Some 50 home and business owners have sued the city for damages after the sewer system failed twice last December at 17th and Folsom, Cayuga Avenue in Glen Park, and 15th and Wawona streets.
Year after year, residents near 17th and Folsom streets suffer several feet of flooding in their garages and basements. Just last year, a storm that knocked out power across the city and sent water bubbling up through pipes inside homes also left homes and businesses heavily damaged by waist-high flooding — twice in a row. Now, they’re anxiously anticipating a strong El Niño.
Mark W. Epstein, of Seiler Epstein Ziegler & Applegate LLP, has been representing tenants and businesses in flooding suits for years. A previous lawsuit he represented flood victims in resulted in a payout of about $5 million, to be divvied up among more than 40 affected homeowners with various levels of damage. But residents are still not seeing improvements they’ve been asking for for years. They’ve formed a group called Solutions Not Sandbags to pressure the city to fix its sewer system.
Residents have also filed numerous claims with the city for damage sustained during previous floods, many of which the say have been denied or not completed. Epstein said some of his clients have been able to get the PUC to start on repairs to drywalls in response to claims, but the work stopped — leaving residents with garages open to the elements for months. Epstein estimated that total damages from the suit might be in the high hundred thousands of dollars.
“It continues to sadden us that (1) the PR spin and victim-blaming seem to tower over suggestions for solutions, (2) no meeting date has been set to talk with the community and (3) elected officials are frequently out of town and unable to meet until September,” Donna Marie Ponferrada, a plaintiff in the case, wrote in an email.
Drainage problems from 14th to 18th streets between Folsom and Harrison streets date back to the mid-1800s. The area used to be a marsh; the city filled it around 1860 or 1870, but there have been problems there ever since.
The area has settled, and in some places it is considerably lower than the street. “If you’re standing in the outdoor patio in the back [of Stable Café], in 1870-80 you would have been 24 inches taller,” Greg Braswell told Mission Local in 2012, when he was the sewer information system manager for the Department of Public Works.
After last year’s two sewer failures, the Public Utilities Commission gave a presentation to the Board of Supervisors to explain the repeated flooding at 17th and Folsom.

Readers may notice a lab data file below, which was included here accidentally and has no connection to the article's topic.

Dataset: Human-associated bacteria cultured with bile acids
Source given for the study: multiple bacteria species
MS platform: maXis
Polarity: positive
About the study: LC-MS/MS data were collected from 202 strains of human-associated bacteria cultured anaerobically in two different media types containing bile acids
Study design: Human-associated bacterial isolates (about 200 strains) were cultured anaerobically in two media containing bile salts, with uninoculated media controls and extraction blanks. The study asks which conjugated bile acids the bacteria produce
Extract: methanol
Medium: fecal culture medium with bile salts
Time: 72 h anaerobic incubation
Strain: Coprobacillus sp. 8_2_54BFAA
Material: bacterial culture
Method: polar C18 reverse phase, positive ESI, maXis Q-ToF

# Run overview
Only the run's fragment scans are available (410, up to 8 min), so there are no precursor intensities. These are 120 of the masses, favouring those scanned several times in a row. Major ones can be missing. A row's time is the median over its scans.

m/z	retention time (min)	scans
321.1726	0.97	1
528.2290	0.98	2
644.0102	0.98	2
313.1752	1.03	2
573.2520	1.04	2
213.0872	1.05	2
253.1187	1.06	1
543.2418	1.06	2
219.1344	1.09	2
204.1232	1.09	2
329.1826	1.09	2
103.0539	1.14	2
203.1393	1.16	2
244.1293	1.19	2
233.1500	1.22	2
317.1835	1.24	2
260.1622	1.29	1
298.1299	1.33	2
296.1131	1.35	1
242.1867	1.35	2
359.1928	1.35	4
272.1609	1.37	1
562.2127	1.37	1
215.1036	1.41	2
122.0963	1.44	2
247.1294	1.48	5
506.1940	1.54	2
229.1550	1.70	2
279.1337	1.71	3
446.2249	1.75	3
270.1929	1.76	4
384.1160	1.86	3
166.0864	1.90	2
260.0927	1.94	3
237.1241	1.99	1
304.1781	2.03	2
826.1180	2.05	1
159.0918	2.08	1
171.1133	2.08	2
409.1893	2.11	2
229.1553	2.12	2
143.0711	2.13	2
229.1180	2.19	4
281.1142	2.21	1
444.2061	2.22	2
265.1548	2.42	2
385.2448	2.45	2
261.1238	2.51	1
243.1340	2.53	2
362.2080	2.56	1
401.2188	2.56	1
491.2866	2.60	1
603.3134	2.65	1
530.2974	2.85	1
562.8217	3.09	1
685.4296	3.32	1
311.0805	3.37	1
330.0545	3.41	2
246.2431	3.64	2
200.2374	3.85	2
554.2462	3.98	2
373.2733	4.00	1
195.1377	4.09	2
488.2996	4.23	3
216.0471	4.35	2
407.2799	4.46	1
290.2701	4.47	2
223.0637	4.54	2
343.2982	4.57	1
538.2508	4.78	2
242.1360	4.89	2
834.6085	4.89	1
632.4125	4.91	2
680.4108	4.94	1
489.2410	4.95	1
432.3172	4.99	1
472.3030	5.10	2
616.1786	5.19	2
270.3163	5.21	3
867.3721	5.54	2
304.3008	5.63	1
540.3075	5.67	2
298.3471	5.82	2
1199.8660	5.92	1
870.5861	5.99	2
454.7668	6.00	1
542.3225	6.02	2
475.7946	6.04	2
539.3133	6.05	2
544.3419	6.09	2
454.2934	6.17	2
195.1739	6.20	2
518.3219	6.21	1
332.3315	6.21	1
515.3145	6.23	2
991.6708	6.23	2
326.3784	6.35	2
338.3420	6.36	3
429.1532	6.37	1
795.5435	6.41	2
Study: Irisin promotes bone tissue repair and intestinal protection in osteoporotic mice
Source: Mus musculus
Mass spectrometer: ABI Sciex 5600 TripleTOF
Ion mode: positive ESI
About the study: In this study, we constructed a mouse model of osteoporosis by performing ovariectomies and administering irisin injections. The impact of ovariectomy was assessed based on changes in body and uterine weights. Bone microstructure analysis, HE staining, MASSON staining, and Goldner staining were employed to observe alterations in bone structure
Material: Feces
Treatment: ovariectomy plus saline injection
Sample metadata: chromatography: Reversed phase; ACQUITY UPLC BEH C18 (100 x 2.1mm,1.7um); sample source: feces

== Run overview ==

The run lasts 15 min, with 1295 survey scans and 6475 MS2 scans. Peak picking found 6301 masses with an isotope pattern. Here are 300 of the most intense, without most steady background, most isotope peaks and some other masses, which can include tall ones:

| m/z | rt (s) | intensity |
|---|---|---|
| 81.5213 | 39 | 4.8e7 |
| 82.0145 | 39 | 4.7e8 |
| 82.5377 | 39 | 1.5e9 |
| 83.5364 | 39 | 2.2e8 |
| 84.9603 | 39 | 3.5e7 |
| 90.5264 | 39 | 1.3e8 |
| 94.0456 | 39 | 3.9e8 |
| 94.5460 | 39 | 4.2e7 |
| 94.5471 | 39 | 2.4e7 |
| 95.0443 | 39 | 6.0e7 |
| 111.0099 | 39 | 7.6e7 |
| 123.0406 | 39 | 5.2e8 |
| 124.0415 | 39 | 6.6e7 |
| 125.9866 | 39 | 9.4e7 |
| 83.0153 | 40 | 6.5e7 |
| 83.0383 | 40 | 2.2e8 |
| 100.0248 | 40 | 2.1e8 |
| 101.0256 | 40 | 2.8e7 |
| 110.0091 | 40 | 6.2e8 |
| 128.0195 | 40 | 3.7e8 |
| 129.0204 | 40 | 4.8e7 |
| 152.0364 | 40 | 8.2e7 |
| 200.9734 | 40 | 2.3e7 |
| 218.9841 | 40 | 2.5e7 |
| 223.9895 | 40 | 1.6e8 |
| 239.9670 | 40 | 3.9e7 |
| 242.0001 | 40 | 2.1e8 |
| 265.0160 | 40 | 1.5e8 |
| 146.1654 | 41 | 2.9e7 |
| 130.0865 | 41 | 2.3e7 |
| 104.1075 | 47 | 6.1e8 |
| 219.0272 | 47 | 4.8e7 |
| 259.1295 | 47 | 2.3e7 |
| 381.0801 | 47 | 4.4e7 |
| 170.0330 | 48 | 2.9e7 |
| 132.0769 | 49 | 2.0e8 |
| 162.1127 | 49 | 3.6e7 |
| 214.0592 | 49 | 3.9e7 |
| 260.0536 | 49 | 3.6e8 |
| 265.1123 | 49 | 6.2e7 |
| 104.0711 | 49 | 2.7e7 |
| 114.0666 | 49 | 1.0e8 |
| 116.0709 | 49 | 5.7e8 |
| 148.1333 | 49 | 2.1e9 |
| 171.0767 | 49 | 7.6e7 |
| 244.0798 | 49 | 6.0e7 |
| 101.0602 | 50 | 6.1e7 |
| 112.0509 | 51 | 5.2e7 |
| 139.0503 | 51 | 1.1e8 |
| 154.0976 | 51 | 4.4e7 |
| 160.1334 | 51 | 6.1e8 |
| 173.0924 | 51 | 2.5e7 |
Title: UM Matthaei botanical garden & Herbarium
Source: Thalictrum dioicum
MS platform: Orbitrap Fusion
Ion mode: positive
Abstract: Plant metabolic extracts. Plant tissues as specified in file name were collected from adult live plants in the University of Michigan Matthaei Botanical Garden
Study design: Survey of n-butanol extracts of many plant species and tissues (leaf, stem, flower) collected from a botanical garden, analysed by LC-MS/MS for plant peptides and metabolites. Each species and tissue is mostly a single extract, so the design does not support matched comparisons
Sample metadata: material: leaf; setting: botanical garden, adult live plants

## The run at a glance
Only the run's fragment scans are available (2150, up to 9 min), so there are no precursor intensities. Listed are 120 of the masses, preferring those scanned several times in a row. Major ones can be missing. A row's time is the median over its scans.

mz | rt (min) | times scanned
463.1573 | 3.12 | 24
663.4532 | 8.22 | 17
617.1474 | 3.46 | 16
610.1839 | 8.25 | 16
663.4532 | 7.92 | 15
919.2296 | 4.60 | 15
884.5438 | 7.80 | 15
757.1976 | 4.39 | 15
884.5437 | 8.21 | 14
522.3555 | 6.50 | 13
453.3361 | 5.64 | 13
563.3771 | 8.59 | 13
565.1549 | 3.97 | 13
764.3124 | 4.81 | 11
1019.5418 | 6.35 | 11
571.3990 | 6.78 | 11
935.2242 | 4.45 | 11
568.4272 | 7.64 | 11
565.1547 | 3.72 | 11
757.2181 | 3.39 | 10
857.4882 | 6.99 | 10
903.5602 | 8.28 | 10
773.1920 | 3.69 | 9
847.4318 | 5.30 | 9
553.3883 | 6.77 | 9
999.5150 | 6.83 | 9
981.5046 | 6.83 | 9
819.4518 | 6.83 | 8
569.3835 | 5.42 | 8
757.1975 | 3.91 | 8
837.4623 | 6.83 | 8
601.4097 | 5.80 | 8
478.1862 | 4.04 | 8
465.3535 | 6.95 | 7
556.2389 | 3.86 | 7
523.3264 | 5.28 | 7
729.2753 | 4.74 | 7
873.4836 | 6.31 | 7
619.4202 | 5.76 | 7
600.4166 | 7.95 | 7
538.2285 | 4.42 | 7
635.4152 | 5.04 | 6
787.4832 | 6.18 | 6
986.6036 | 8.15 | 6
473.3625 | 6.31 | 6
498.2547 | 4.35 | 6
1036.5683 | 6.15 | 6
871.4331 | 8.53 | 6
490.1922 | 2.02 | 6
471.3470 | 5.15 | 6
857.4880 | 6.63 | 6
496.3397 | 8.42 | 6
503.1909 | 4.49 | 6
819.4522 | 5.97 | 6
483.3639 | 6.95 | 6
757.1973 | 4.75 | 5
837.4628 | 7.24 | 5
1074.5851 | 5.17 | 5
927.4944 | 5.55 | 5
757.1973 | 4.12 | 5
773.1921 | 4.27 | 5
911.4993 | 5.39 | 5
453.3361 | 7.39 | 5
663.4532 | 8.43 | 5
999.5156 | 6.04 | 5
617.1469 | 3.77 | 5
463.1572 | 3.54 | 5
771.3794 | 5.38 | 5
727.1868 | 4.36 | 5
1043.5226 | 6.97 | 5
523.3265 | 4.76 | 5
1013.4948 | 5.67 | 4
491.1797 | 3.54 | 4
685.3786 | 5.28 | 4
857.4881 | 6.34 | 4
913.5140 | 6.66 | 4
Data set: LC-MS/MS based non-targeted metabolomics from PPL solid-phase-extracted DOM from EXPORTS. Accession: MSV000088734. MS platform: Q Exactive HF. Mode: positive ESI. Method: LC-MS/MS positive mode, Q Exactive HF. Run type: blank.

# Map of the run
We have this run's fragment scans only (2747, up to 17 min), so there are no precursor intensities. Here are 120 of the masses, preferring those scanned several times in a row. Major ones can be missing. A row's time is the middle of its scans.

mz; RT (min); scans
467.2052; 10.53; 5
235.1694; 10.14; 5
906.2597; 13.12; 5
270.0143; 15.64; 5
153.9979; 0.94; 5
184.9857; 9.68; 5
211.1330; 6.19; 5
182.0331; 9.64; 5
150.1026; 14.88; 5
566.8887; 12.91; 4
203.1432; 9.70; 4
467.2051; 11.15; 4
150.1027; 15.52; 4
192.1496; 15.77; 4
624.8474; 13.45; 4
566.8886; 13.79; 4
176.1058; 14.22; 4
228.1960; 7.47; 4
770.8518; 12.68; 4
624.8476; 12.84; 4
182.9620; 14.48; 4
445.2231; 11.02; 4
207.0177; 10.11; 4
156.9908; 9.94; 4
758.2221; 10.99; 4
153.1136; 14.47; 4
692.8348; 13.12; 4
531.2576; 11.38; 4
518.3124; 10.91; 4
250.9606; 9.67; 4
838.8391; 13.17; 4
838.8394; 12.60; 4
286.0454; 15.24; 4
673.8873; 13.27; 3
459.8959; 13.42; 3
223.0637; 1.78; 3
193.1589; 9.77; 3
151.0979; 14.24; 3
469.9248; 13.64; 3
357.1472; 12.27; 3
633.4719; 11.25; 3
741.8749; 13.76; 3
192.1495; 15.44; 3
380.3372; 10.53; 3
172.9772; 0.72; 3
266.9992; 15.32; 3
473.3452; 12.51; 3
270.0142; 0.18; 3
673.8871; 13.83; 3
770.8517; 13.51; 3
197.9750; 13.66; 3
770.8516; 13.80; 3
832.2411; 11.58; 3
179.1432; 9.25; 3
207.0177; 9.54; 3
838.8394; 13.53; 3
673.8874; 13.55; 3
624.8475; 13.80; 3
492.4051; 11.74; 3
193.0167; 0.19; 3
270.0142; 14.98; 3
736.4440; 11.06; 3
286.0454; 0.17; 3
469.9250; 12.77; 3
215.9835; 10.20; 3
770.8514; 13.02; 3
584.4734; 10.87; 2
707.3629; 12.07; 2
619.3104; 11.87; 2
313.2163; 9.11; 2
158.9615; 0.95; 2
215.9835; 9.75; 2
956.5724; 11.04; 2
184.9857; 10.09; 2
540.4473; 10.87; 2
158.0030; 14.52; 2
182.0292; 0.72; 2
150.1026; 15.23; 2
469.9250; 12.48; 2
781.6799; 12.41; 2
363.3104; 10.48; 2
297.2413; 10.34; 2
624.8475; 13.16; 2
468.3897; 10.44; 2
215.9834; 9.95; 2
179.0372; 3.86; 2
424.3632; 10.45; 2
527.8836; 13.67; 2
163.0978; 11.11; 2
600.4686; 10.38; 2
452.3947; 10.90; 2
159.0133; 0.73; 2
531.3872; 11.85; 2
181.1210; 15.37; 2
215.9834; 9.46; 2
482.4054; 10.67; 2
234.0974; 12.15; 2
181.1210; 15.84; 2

“At times it just feels like it’s getting worse instead of getting any better,” said supervisor David Campos at the meeting in March.
Emilio Cruz, assistant general manager of the Public Utilities Commission, said then that the city had already removed 1,830 tons of debris from the sewer system since 2013 and invested millions in improvements.
But the cost of actually preventing flooding at 17th and Folsom would be astronomical. Cruz said in his presentation that dealing with a five-year-storm (one of a magnitude seen only every five years, which brings down about 775 million gallons in 3 hours) would mean improving a collection and conveyance system in the southeast part of the city to the tune of $2 billion dollars, and adding a connector tunnel between 17th and Folsom and the larger system for an additional $250 million.
Even if the city shelled out $2.2 billion, such a project would take until 2020 to complete — and last December saw a 25-year-storm and a 100-year-storm, events that would overwhelm even such an expensive system.
Instead, the PUC has been working on solutions “upstream,” fixing problems higher up in the watershed, ideally to prevent as much water from flowing down to flood areas.
Epstein worries that the opposite will happen.
“What logically is happening and is going to continue to happen until they address the problem where it lies is that the city’s system is gonna get better and better at moving stormwater and sewage down to where my clients are,” he said.
What has worked for some, he said, is taking advantage of the city’s grant program for property owners — some businesses have been able to get compensated by the city for installing flood barriers and backflow preventers.
But for homeowners, that wasn’t the answer either.
“Most residents on the unit block of Cayuga are non-native English speakers and senior citizens. They have found the grant program to be cumbersome and frankly, disheartening because it infers the PUC will not fix the sewer,” Ponferrada wrote.
The city also recommends getting flood insurance. Private insurers, wrote plaintiff Blane Bachelor, often do not cover sewer failures, leaving even residents with often expensive flood insurance without recourse. The city’s program, which is offered through the Federal Emergency Management Agency (FEMA), does cover sewer failures, and the PUC is trying to promote that insurance through local brokers, said Tyrone Jue, a spokesperson for the PUC. Premiums for that insurance start at $137 a year for homes and $647 a year for businesses.
The city is also seeing if a water collection system could be built into a site near 17th and Folsom. Plans for a cistern under an empty lot there were set aside when it was found such a system would not have much impact on flooding, but Jue said the PUC is still examining other options for a similar solution.
In the meantime, they’re trying to manage expectations.
“When we design buildings we design them to withstand a certain magnitude of earthquakes,” Jue said. “Mother nature doesn’t conform to building standards. And that’s where we have to manage those expectations. But at the same time don’t want to leave people high and dry.”
Jue said the PUC has not been served with the suit yet and so he could not comment on the suit directly.